Therefore, the purpose of this study was to characterize VOC concentrations in and around Khon Kaen, Thailand, which is the primary city of northeast Thailand. A group of 19 VOCs was monitored over multiple days in December 2020, using three sites representative of different VOC sources, including one site in the vicinity of an urban market, an electronics manufacturing site, and a biomass power plant. Results were used to compare relative sources of VOCs and identify VOCs of primary concern in northeast Thailand.

2. Materials and Methods

2.1. Monitoring Sites

Four sites located around Khon Kaen, Thailand were used for monitoring VOCs. The first two sites were located inside the urban center of Khon Kaen (Figure 1). The first urban site (Khon Kaen Monitoring Station in the Water Resource Regional Office: MK1) is the air pollution monitoring station operated by the Pollution Control Department. The second urban site (urban market site: MK2) was located near an important daily market with high levels of traffic, especially from motorbikes. The other two sites were located outside the urban center but near potential VOC sources. One site (rural industrial site: MK3) was located near an electronics industrial site, whereas the other site (rural power generation site: MK4) was located near a biomass power generation station.

2.2. Air Sampling and Analysis

Evacuated canisters purged with nitrogen and equipped with flow control valves were used to collect 24 h samples at three of the sites (urban market, rural industrial site, and rural power generation site). At each site, sampling was conducted on three different days throughout December 2020. At the end of the 24 h sampling period, the flow control valve was closed, and the samples were transported to the laboratory for analysis with a gas chromatography–flame ionization detector [24,25]. A total of 19 VOC species were analyzed in the samples. Data were obtained from the fourth site (Khon Kaen Monitoring Station), which is operated by the Pollution Control Department. VOC data were collected there using VOC detectors (sub-atmospheric pressure sampling canisters). This data included concentrations for 16 VOC species. [25]. For example, VOC studies of different air sampling collection methods and VOC analysis techniques are listed in Table 1.

2.3. Data Analysis and Quality Control

Samples were transferred from the canister to a preconcentration unit which concentrated—and at the same time minimized—the sample volume to be injected into a gas chromatography–flame ionization detector; the measurement techniques used are based on the US EPA method [25]. The average and range for each VOC were computed at each site by compiling the data from the three sampling days. These values were then compared against the applicable 24 h ambient air quality standards established by Thailand’s Pollution Control Department.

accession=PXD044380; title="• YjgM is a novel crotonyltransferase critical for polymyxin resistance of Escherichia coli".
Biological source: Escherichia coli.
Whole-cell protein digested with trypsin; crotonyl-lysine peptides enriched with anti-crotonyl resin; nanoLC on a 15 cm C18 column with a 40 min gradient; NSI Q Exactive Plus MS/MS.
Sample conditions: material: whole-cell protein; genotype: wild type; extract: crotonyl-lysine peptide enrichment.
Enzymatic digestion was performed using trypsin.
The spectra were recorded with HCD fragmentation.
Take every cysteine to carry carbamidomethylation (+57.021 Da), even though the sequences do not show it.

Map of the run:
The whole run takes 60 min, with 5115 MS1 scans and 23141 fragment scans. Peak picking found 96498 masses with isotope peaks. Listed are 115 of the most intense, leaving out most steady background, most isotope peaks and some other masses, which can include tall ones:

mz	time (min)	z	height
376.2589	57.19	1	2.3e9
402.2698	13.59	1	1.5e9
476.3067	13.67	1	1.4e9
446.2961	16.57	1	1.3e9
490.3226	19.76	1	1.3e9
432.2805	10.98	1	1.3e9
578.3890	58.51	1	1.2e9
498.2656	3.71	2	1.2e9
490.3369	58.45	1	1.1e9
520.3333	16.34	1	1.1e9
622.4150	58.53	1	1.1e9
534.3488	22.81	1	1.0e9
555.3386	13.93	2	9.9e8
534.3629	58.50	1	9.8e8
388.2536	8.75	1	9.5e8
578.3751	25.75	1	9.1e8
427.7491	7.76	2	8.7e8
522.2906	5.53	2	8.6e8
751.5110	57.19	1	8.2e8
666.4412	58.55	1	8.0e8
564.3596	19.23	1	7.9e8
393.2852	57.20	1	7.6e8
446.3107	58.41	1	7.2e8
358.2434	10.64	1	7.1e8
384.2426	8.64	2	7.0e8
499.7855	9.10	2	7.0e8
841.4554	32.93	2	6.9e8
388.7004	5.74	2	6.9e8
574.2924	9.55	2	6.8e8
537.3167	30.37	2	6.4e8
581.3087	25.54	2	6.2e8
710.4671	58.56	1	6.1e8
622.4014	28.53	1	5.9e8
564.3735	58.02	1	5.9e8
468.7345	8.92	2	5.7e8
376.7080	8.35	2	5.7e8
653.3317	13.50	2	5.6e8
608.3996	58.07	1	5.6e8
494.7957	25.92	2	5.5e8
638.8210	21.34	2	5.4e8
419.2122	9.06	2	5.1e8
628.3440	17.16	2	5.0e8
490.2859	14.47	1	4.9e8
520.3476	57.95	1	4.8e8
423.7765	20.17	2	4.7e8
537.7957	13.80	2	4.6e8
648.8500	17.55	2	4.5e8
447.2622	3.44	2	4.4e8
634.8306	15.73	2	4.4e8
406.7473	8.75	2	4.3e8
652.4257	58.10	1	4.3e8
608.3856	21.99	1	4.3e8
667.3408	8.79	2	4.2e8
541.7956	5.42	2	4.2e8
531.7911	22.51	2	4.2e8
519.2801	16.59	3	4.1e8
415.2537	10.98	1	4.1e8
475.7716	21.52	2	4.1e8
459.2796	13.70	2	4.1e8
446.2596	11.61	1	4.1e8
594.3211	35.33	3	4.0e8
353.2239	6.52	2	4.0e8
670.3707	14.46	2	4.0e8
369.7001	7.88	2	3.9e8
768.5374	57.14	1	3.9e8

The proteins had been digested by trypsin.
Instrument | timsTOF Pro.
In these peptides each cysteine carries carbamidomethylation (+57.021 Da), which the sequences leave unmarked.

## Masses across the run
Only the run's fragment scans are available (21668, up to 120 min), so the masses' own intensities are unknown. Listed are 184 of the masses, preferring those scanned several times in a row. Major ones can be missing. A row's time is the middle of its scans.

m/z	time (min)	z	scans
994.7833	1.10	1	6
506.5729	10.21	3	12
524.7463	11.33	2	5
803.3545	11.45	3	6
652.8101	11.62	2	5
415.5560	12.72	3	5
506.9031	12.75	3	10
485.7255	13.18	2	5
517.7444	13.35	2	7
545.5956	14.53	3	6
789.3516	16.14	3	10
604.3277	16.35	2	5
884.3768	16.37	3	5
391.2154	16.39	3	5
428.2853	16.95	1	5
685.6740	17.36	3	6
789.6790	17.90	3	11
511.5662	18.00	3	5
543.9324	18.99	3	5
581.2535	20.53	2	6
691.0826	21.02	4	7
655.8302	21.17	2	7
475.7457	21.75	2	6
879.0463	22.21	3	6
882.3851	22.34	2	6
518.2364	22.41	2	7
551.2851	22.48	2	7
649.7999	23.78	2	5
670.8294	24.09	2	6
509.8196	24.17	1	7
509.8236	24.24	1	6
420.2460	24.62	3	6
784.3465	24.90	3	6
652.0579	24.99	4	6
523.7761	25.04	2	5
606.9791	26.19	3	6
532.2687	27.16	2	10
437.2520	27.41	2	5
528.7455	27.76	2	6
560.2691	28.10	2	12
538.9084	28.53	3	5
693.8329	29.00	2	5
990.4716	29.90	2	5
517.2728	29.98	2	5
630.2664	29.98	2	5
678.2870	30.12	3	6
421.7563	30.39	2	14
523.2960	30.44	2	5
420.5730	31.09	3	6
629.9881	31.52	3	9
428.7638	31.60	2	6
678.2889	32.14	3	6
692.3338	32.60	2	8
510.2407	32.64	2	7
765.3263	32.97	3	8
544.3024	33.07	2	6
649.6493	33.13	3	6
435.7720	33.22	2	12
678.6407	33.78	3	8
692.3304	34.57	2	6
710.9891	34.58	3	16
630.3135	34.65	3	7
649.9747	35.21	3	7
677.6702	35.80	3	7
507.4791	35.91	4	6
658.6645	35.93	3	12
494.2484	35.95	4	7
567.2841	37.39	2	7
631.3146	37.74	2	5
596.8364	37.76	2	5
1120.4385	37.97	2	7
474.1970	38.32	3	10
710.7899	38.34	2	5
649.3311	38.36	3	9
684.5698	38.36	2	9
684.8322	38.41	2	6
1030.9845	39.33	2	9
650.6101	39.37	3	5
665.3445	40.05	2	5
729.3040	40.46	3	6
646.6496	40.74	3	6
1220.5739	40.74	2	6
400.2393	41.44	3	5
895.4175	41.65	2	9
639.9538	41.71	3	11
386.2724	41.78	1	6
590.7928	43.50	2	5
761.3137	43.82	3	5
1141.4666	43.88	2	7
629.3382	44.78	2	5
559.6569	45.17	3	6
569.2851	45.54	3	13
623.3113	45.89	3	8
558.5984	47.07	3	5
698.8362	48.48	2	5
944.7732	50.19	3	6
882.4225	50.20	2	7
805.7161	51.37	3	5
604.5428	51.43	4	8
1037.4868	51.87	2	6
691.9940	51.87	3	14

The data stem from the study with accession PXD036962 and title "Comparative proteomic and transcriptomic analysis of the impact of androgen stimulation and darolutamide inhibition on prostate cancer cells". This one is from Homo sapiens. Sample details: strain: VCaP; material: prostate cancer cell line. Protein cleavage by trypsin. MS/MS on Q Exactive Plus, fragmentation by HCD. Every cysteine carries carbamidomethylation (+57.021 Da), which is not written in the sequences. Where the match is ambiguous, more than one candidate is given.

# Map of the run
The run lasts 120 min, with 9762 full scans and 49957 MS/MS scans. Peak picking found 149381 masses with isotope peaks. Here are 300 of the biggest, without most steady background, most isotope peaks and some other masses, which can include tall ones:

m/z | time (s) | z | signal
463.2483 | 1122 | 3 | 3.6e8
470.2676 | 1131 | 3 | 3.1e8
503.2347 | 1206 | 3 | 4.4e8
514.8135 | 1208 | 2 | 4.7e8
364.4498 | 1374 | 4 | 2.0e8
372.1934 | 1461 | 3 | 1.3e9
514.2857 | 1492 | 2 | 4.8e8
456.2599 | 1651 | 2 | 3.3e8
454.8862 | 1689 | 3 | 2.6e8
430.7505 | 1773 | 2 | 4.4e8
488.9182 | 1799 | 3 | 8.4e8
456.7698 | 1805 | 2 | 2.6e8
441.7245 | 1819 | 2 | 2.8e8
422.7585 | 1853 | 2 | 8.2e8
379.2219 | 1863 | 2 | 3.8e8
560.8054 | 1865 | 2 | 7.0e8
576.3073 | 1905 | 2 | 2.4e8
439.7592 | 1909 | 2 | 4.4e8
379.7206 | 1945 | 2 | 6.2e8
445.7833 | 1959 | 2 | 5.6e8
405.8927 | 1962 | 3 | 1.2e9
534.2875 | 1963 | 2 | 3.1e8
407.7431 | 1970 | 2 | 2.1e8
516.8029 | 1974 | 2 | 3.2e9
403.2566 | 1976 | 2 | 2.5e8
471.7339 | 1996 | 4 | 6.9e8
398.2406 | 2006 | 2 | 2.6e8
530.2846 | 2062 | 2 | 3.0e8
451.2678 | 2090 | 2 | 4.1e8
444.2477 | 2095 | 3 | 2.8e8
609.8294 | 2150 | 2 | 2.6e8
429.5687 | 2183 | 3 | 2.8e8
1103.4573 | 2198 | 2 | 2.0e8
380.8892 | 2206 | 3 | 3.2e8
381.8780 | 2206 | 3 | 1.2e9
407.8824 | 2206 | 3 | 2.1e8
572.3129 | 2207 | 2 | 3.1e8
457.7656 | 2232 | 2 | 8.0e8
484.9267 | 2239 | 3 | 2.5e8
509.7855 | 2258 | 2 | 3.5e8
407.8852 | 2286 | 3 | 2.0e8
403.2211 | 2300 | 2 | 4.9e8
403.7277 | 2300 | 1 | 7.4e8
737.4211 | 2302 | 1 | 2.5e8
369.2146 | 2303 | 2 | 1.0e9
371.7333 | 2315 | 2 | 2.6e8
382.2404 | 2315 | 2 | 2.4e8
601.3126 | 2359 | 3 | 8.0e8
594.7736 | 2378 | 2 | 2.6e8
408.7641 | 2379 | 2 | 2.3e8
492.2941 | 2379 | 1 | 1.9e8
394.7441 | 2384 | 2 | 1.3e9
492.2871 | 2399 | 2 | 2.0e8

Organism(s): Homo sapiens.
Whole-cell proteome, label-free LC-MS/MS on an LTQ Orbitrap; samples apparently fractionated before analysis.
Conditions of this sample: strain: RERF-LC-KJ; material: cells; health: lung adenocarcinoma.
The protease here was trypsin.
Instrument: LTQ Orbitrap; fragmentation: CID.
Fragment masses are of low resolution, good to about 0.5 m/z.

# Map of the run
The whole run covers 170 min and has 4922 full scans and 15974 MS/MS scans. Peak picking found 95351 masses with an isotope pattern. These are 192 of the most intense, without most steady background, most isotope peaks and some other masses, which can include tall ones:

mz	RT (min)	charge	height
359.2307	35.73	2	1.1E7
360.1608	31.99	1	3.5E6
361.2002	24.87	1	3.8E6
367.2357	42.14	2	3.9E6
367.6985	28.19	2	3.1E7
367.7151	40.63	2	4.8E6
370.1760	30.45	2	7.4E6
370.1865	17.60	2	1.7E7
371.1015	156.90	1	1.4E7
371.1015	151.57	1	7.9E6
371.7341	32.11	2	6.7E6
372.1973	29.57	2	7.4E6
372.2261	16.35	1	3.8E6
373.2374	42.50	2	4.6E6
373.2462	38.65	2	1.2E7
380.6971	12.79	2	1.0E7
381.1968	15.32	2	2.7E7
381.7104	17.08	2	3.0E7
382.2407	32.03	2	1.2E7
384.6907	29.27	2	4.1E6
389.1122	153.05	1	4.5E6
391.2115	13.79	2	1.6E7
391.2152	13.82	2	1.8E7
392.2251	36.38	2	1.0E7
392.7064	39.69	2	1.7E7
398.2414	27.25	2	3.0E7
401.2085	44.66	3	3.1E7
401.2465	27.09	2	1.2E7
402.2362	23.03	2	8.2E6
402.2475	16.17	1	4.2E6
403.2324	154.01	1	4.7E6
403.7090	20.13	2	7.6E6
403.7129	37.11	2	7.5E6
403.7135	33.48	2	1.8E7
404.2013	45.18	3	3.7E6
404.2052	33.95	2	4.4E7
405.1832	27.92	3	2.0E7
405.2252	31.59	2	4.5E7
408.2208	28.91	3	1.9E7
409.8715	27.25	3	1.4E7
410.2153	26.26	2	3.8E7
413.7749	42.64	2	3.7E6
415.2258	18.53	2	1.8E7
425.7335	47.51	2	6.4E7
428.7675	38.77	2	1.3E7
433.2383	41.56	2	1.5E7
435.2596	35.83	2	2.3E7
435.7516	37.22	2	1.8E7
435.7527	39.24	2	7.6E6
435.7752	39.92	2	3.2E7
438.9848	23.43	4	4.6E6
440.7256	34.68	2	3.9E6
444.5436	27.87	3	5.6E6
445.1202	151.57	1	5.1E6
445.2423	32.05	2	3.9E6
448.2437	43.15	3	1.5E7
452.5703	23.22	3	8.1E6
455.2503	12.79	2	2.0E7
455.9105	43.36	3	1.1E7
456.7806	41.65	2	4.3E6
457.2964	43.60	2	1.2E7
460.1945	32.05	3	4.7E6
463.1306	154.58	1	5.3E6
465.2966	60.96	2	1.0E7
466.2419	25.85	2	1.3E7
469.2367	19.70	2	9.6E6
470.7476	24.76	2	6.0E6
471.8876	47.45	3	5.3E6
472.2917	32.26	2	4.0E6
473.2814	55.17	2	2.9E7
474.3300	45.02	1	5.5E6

3. Results and Discussion

3.1. VOC Concentrations in Ambient Air

Overall, the concentrations of VOCs were similar among the monitored areas, suggesting these values are representative of regional ambient air quality. However, some VOC constituents were higher in the urban market site compared to the two rural areas (Table 2). Specifically, acetaldehyde, benzene, 1,3-butadiene, and acrolein (2-propenal) were found in higher concentrations at the urban market site compared to the two industrial sites. On the other hand, several VOC constituents were below detection levels across all sites, including benzyl chloride, 1,2-dibromoethane, 1,4-dichlorobenzene, tetrachloroethylene, 1,1,2,2-tetrachloroethane, and trichloroethylene. VOCs emitted from an urban source to the atmosphere may cause pollution on a local scale. In the urban and industrial areas, VOC emissions could result from the industrial source and anthropogenic activities and also be affected by traffic sources; in particular, emissions from motor vehicles were the dominant source of VOC in the urban area [32], and vehicle exhaust emissions (35.59 percent gasoline exhaust, 9.93 percent diesel exhaust) were a major contributor, accounting for 45.52 percent of total VOCs [26]. Meanwhile, the lowest levels of VOC and NO2 occurred during summer, owing to the increase in solar radiation and lower traffic densities [33].